Most would be aware of issues surrounding overlapping tenure. For some time now Queenslanders have been awaiting release of draft legislation to implement proposals for reform. Late last year the Director-General of Natural Resources and Mines, in a letter to the Queensland Resources Council, indicated the Government’s position on transitional arrangements for a defined area in the Surat Basin. 

Background

Issues concerning overlapping tenure, particularly to do with coal and coal seam gas, have been on the agenda for some time now. In January 2011 a consultation draft of the Mine and Petroleum Legislation Amendment Bill 2011 was released with the purpose of ensuring that the framework for overlapping coal and petroleum tenure adequately supported the establishment of Queensland’s CSG to LNG industry and optimised the use of the State’s coal and CSG resources.

Following release of the draft bill there was much consultation among industry. This resulted in the release in May 2012 of a proposal for a completely new legislative framework for managing coal and coal seam gas overlapping tenure. The framework was set out in a paper entitled ‘Maximising utilisation of Queensland’s coal and coal seam gas resources – a new approach to overlapping tenure in Queensland’ (the White Paper). The White Paper proposed substantial changes and Government indicated a general acceptance of those proposals. Accordingly, when draft legislation is finally released, we can expect it to encapsulate the issues set out below.

Key reforms expected to be implemented in the draft legislation

A ‘right of way’ for coal mining leases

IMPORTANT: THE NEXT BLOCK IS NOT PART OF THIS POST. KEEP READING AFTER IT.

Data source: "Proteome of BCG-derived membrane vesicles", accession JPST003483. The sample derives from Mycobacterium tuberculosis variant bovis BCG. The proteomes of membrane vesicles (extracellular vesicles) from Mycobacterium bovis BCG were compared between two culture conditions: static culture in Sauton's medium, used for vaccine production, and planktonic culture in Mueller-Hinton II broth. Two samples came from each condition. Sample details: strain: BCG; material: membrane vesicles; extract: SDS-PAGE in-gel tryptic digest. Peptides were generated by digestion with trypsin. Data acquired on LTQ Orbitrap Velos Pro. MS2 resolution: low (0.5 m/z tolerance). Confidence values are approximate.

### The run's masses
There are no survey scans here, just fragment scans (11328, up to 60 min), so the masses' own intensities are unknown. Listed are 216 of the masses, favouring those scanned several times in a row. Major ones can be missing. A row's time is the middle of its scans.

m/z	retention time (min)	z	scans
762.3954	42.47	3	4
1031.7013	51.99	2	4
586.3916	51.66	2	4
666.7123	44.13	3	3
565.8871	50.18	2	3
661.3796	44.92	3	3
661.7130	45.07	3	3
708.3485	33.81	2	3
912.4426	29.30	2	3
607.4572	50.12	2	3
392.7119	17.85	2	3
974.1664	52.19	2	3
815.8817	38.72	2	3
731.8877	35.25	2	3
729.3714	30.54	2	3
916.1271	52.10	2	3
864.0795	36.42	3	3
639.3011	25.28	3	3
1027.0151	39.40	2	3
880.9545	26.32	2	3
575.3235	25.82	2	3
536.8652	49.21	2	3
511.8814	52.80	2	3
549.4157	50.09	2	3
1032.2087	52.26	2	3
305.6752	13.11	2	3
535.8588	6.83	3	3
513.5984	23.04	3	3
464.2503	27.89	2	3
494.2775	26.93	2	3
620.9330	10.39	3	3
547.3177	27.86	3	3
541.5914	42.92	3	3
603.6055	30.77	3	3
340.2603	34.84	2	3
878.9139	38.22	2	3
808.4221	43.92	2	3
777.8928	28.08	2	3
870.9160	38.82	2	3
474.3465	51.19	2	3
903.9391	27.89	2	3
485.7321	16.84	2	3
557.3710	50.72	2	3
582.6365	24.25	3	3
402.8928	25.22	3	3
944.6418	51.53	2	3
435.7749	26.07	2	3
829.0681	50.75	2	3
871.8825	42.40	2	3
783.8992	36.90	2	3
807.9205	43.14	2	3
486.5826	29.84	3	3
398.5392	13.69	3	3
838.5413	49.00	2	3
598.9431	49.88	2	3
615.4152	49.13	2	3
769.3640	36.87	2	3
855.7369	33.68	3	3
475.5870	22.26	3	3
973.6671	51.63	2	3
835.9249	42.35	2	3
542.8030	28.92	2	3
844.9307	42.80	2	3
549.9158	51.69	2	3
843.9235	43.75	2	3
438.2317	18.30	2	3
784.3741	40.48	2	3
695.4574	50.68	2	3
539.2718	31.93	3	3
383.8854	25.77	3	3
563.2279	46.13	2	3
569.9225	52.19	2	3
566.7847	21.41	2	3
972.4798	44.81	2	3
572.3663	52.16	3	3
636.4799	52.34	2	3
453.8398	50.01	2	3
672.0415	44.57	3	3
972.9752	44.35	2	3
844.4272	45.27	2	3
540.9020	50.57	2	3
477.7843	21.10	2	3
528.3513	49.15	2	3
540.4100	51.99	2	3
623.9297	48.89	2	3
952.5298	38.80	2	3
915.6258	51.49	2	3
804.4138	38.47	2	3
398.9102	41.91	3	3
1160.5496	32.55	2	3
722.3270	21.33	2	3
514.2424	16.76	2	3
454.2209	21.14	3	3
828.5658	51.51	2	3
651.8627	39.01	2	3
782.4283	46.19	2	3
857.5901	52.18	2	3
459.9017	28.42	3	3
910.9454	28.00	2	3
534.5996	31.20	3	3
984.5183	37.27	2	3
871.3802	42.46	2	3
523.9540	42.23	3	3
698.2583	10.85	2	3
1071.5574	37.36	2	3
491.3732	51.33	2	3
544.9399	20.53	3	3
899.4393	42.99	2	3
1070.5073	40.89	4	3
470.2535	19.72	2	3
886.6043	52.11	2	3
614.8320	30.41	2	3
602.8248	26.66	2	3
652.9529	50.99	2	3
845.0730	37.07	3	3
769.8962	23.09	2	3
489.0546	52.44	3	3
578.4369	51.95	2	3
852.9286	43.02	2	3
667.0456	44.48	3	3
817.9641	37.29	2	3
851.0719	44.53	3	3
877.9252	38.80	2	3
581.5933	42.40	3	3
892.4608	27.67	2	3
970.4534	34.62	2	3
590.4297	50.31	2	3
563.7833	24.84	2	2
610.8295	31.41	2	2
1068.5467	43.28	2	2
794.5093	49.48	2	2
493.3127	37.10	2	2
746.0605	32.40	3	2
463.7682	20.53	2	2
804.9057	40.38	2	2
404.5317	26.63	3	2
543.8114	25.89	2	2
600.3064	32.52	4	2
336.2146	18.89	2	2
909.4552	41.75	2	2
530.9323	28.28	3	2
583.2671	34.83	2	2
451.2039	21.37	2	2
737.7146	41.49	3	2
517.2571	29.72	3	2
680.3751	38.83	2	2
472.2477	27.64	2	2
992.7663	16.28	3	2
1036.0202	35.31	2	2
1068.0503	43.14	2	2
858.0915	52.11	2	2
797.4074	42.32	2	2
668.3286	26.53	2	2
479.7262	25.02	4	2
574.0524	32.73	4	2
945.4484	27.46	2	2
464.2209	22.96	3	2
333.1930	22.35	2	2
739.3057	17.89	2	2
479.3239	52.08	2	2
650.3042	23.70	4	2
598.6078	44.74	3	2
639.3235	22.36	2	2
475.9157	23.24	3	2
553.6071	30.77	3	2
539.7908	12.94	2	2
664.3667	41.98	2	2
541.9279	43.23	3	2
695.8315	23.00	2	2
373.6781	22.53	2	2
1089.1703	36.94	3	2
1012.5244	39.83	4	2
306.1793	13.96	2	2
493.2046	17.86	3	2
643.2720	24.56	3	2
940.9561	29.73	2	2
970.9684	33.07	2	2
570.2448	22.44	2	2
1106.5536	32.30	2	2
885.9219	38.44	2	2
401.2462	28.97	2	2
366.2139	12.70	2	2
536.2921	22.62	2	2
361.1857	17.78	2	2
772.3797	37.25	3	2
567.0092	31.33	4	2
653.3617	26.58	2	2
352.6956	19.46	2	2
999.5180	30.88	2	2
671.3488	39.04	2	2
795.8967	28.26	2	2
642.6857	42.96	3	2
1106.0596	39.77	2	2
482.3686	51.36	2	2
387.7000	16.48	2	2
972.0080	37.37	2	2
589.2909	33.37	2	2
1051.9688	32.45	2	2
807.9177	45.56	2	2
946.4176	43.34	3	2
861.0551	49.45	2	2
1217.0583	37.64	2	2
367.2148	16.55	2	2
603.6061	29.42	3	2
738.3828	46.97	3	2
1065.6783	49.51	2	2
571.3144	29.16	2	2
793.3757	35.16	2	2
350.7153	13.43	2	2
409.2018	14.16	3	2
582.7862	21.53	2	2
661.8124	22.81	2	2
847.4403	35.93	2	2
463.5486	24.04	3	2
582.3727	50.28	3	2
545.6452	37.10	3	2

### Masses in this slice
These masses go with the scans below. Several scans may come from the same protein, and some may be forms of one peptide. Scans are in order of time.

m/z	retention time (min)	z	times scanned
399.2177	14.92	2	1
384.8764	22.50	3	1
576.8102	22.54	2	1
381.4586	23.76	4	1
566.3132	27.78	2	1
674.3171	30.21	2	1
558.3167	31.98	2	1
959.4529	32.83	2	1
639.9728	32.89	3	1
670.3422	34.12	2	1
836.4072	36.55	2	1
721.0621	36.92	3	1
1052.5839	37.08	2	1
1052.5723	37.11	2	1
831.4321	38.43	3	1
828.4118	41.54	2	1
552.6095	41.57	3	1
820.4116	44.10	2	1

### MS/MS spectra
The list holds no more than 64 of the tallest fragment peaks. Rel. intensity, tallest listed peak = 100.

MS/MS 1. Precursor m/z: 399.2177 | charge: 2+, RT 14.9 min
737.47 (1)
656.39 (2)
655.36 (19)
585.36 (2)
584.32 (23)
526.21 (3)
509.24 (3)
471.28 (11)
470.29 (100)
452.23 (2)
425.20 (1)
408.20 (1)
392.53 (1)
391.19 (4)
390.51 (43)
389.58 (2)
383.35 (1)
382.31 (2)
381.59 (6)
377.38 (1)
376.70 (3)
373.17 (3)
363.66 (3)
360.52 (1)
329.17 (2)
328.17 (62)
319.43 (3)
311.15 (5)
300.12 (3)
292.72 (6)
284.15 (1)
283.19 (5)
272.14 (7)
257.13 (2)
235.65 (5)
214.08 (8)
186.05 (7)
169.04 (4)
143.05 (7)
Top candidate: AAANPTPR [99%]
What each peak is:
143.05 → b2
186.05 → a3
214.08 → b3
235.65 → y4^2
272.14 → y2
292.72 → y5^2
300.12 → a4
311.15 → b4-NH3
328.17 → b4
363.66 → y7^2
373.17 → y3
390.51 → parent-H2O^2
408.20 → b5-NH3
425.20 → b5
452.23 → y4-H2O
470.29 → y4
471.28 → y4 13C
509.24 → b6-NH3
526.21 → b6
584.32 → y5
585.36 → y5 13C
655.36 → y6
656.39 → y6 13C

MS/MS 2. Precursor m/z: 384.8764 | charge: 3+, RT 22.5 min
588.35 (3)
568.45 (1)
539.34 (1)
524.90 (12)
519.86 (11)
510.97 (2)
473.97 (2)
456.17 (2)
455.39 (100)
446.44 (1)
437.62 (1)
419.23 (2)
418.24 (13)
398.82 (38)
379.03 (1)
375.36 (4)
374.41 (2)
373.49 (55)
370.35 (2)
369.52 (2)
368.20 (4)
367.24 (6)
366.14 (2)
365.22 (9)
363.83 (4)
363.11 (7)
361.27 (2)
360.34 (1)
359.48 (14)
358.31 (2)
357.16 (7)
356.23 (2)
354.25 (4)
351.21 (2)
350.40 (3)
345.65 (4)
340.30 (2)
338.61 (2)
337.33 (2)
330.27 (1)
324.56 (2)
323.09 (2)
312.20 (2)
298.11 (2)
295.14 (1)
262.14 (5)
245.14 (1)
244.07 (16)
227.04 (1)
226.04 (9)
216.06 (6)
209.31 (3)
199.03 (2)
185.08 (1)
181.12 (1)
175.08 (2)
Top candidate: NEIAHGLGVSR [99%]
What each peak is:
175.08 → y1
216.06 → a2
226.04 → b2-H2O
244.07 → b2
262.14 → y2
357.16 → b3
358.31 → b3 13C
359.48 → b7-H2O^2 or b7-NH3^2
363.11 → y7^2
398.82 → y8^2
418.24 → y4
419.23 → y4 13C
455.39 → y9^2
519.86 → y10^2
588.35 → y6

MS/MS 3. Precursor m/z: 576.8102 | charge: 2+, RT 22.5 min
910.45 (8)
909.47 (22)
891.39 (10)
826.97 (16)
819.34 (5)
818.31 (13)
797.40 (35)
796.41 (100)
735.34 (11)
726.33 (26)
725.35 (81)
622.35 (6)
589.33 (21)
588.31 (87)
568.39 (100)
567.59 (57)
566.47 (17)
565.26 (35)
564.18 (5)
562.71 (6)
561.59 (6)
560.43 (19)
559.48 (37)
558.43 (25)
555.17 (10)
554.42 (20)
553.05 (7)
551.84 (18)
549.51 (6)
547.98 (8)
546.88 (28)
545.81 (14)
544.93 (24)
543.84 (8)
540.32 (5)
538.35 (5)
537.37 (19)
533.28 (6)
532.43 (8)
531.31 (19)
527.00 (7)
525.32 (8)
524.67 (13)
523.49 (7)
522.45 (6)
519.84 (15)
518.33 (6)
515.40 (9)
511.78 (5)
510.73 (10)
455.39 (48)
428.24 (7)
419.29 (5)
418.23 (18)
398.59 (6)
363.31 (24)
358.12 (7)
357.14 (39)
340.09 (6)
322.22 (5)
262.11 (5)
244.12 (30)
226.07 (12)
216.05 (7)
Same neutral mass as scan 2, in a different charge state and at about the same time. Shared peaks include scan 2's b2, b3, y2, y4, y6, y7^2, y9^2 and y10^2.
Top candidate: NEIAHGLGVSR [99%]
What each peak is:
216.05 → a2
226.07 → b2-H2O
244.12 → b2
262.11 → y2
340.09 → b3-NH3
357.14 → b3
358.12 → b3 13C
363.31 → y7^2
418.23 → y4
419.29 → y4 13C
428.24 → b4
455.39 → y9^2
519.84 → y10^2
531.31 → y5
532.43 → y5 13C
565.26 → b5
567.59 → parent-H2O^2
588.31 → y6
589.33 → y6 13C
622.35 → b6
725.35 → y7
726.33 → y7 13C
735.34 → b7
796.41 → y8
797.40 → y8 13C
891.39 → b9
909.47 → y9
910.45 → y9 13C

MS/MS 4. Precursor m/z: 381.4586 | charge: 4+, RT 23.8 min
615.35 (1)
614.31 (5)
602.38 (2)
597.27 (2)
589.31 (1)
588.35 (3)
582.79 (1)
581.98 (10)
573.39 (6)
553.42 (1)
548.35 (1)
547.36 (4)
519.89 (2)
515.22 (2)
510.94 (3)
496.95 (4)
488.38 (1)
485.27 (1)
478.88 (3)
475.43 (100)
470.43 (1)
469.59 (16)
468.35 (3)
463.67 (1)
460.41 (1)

It is anticipated the draft legislation will contain provisions whereby the holder of a mining lease (ML) for coal will, subject to certain restrictions outlined below, have the exclusive right to develop coal deposits within an initial mining area (or areas) (IMA). That IMA will represent the first 10 years of mining operations based on the ML holder’s mine plans and associated infrastructure. The IMA is notified at the time of lodging the Mining Lease Application.

Whilst the ML holder is utilising the IMA, following the expiry of the relevant notice periods, the rights of holders of any overlapping petroleum lease (PL) and/or authority to prospect (ATP) will be suspended. The PL or ATP tenement will technically still remain in full force and effect, but the rights and obligations in relation to the overlapping area will be modified. For example, the PL or ATP holder will be relieved from relinquishment obligations and work program conditions to the extent of any area the subject of an IMA.

The PL holder will still retain all of its rights to conduct activities outside the area of the IMA.

However, the holder of the ML will be entitled to expand its mining operations into the future mining areas beyond the original IMA by adding rolling mining areas annually. Each rolling mining area will represent 1 year of incremental mining operations.